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BCRF Grantee Since


Donor Recognition

The ANN INC. Award

Stephen D. Hursting, PhD, MPH

Professor, Department of Nutrition
Nutrition Research Institute and
Lineberger Comprehensive Cancer Center
University of North Carolina
Chapel Hill, North Carolina

Current Research

Obesity has emerged as an important risk and prognostic factor for several types of breast cancer.  Dr. Hursting’s BCRF-supported studies suggest that moderate weight loss may be insufficient to reverse the cancer-associated metabolic and inflammatory perturbations that occur with chronic obesity. This year, Dr. Hursting continues his collaboration with BCRF researcher Dr. Carol Fabian in testing a combination of moderate weight loss with one of several additional interventions that have the potential to have high translational impact, including anti-inflammatory omega-3 fatty acids and the non-steroidal anti-inflammatory agent sulindac. They will also compare these regimens with a type of bariatric surgery called sleeve gastrectomy in an experimental model of breast cancer.  They anticipate that the metabolic reprogramming and severe weight loss (~25 percent of peak weight) associated with the bariatric surgery will be the most potent anti-cancer intervention, and that anti-inflammatory interventions combined with moderate weight loss will also reduce the obesity-related mammary tumor burden in their laboratory model. These studies continue to build on the collaborative efforts of Drs. Hursting and Fabian in linking preclinical and clinical research on breast cancer prevention.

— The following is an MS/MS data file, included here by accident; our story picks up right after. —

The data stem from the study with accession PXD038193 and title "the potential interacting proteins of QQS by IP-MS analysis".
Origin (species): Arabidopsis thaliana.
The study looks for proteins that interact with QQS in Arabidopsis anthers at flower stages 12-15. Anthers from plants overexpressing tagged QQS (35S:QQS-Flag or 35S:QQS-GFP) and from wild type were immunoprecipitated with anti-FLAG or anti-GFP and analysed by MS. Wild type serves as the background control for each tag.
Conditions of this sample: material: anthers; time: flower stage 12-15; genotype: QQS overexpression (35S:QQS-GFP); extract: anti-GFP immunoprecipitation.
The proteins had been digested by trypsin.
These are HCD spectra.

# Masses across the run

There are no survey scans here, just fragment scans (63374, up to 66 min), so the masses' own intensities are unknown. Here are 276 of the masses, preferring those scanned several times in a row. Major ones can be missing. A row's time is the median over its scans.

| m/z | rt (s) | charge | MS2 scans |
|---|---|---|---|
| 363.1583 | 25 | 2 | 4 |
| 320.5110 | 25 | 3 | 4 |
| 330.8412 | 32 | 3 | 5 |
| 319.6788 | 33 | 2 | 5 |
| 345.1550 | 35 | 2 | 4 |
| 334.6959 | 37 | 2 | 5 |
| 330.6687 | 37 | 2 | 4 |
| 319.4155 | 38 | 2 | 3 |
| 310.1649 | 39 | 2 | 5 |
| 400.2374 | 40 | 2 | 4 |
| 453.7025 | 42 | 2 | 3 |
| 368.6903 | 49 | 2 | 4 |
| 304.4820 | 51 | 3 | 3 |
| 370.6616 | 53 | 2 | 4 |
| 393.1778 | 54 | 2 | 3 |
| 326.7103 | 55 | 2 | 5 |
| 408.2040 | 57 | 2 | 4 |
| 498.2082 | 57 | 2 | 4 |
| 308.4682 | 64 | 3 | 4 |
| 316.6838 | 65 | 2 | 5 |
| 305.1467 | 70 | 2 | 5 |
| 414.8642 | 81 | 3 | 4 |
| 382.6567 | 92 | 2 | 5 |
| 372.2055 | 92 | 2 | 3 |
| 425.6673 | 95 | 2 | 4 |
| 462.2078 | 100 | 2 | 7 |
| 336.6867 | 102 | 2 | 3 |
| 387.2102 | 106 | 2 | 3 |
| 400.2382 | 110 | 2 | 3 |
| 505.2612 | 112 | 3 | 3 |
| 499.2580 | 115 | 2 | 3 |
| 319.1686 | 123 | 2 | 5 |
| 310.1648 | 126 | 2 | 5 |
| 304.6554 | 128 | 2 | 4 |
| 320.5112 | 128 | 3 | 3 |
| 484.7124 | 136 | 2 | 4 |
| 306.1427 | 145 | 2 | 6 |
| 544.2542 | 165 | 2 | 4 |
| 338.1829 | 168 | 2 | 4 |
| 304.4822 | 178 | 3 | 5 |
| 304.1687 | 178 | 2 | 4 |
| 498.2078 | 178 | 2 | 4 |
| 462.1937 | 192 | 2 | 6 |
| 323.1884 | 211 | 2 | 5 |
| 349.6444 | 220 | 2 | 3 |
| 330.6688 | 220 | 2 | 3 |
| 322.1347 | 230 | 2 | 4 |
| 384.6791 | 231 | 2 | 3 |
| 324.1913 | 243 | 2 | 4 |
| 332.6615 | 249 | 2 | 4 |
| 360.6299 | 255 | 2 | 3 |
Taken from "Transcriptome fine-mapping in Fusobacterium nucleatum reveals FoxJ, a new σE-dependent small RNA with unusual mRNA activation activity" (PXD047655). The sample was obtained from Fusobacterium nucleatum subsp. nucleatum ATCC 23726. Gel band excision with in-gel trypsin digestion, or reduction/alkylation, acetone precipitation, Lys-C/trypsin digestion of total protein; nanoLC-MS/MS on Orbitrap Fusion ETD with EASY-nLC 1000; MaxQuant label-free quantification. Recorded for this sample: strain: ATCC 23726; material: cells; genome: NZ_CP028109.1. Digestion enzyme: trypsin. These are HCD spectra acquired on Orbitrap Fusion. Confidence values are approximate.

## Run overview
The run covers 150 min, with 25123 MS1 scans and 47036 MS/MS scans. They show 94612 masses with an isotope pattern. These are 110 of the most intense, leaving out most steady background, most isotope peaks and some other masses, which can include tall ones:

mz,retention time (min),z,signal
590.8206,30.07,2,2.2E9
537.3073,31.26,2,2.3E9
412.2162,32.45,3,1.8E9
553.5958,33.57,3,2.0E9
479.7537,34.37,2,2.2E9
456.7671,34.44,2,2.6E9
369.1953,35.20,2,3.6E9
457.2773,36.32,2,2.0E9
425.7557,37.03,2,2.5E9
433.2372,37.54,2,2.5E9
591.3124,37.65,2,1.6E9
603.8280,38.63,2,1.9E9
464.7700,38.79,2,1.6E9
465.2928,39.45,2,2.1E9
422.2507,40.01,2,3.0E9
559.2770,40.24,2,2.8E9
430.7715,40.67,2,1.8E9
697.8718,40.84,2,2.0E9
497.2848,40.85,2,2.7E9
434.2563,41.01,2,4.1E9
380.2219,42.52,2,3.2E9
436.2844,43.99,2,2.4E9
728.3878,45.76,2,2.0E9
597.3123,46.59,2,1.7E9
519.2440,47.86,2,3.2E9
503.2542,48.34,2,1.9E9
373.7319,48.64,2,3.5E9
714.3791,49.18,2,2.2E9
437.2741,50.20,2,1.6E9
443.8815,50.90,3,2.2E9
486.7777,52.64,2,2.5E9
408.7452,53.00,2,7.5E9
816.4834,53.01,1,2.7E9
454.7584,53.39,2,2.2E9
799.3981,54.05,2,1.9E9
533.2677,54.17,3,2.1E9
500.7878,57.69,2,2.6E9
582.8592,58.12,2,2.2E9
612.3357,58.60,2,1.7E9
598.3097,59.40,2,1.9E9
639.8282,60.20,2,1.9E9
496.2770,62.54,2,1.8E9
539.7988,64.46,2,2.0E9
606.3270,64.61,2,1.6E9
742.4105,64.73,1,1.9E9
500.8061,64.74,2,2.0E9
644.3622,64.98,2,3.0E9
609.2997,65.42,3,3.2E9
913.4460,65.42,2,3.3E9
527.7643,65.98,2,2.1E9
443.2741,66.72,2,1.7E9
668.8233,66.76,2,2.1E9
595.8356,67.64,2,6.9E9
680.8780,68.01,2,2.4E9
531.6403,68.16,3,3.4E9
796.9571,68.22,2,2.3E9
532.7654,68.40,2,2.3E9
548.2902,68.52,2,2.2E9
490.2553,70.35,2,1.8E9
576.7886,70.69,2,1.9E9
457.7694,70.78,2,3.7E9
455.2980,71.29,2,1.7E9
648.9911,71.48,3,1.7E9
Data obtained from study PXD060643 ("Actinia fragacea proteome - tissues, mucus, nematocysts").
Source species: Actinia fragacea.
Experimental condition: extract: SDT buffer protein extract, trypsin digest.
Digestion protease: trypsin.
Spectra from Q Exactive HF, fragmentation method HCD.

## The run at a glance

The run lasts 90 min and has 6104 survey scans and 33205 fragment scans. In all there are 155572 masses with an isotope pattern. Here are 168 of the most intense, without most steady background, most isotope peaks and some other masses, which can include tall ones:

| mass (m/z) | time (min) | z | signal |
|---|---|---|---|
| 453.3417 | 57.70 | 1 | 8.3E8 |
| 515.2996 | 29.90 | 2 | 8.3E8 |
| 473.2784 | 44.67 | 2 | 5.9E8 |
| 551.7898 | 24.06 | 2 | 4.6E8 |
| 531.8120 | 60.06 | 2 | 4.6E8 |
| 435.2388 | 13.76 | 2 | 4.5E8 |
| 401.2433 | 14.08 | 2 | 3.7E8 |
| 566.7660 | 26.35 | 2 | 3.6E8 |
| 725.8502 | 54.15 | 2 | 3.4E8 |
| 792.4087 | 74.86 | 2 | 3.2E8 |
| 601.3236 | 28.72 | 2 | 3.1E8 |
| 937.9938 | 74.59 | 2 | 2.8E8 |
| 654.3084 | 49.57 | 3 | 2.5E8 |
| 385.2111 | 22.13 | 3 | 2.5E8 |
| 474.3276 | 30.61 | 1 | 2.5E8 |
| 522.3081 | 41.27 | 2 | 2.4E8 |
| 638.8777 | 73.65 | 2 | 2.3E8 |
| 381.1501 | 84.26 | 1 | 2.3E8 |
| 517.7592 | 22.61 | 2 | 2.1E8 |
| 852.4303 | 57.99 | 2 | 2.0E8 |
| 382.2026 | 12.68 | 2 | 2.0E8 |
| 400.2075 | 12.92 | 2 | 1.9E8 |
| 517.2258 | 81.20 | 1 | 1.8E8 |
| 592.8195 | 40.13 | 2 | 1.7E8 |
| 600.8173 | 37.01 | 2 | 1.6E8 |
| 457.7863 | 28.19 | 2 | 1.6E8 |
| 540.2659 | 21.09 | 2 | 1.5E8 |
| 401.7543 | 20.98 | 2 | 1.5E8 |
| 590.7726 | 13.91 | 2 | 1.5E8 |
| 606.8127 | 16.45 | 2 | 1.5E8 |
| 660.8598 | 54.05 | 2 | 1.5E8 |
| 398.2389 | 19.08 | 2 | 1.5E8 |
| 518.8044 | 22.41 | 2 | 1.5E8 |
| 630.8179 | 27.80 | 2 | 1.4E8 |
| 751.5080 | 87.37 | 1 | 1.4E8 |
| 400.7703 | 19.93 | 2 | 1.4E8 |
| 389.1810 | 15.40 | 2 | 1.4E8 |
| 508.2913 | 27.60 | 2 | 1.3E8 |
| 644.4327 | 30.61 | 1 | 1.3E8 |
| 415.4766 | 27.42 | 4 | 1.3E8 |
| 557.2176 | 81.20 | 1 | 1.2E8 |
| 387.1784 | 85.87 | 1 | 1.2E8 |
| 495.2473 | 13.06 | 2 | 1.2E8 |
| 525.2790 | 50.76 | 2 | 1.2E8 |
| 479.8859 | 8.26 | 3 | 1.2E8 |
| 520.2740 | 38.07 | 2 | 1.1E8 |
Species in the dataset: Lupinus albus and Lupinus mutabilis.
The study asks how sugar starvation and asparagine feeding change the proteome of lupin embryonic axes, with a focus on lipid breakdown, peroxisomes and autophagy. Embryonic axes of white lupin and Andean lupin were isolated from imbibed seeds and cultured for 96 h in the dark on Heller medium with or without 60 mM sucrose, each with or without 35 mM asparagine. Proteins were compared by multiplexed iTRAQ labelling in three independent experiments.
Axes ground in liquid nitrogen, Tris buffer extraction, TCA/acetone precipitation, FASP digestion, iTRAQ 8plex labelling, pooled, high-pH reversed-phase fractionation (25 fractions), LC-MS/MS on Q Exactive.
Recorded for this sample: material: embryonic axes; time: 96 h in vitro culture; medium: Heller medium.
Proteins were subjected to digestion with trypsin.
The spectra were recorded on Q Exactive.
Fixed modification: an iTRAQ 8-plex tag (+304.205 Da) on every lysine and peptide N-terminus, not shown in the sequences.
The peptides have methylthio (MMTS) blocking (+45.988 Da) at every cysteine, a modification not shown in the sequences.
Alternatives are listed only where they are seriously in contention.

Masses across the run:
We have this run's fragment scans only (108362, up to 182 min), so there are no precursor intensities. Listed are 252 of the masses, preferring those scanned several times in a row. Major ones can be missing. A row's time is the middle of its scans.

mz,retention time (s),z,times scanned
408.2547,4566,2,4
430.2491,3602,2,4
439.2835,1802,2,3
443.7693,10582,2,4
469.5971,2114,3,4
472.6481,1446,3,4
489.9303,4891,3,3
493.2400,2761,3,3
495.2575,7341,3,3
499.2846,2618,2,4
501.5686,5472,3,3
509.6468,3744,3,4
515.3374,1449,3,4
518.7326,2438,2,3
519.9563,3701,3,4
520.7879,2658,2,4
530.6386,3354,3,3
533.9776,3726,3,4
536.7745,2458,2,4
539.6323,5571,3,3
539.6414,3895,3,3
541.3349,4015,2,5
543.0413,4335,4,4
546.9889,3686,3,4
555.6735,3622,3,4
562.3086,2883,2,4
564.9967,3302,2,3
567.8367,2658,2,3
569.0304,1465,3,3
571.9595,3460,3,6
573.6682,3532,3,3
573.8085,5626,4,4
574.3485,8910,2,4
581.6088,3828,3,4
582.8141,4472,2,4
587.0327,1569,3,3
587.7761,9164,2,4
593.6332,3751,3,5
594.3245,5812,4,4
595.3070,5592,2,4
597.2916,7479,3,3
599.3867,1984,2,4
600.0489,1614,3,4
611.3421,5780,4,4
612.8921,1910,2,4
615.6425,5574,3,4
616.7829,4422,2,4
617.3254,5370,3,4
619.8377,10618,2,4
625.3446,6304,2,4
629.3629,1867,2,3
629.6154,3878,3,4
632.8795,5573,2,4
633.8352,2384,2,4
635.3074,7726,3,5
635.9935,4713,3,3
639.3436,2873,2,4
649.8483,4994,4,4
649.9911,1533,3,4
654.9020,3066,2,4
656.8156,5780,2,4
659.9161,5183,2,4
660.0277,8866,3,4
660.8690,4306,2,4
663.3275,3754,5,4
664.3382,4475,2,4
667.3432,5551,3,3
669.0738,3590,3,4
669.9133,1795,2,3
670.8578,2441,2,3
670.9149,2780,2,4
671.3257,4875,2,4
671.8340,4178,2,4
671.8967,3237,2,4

Dr. Stephen Hursting is Professor in the Department of Nutrition and the Lineberger Comprehensive Cancer Center at UNC-Chapel Hill and Professor at the UNC Nutrition Research Institute in Kannapolis, NC. He earned his PhD in nutritional biochemistry and MPH in nutritional epidemiology from the UNC-Chapel Hill, and he completed postdoctoral training in molecular carcinogenesis and cancer prevention at the National Cancer Institute (NCI). Prior to joining the UNC faculty in 2014, Dr. Hursting was Professor and Chair of the Department of Nutritional Sciences at the University of Texas at Austin and Professor of Molecular Carcinogenesis at the UT-MD Anderson Cancer Center (2005-14). He also served as Deputy Director of the NCI’s Office of Preventive Oncology and Chief of the NCI’s Nutrition and Molecular Carcinogenesis Laboratory Section (1999-2005). His research interests center on diet-gene interactions relevant to cancer prevention, particularly the molecular and metabolic mechanisms underlying obesity-breast cancer associations, and the interplay between obesity, diabetes and breast cancer risk and response to therapy. Primarily using specially engineered laboratory models of breast cancer in parallel with breast cancer prevention trials (in collaboration with Dr. Carol Fabian at the Kansas Cancer Center), he is currently focusing on the molecular and metabolic changes occurring in response to lifestyle-based (dietary and physical activity), or pharmacologic manipulation of energy metabolism and cell signaling pathways, with emphasis on the IGF-1/Akt/mTOR and Wnt signaling pathways as well as inflammation. He also has expertise in assessing diet-related serum and tissue biomarkers, including hormones/growth factors, cytokines and chemokines, and microRNA’s in mouse and human samples.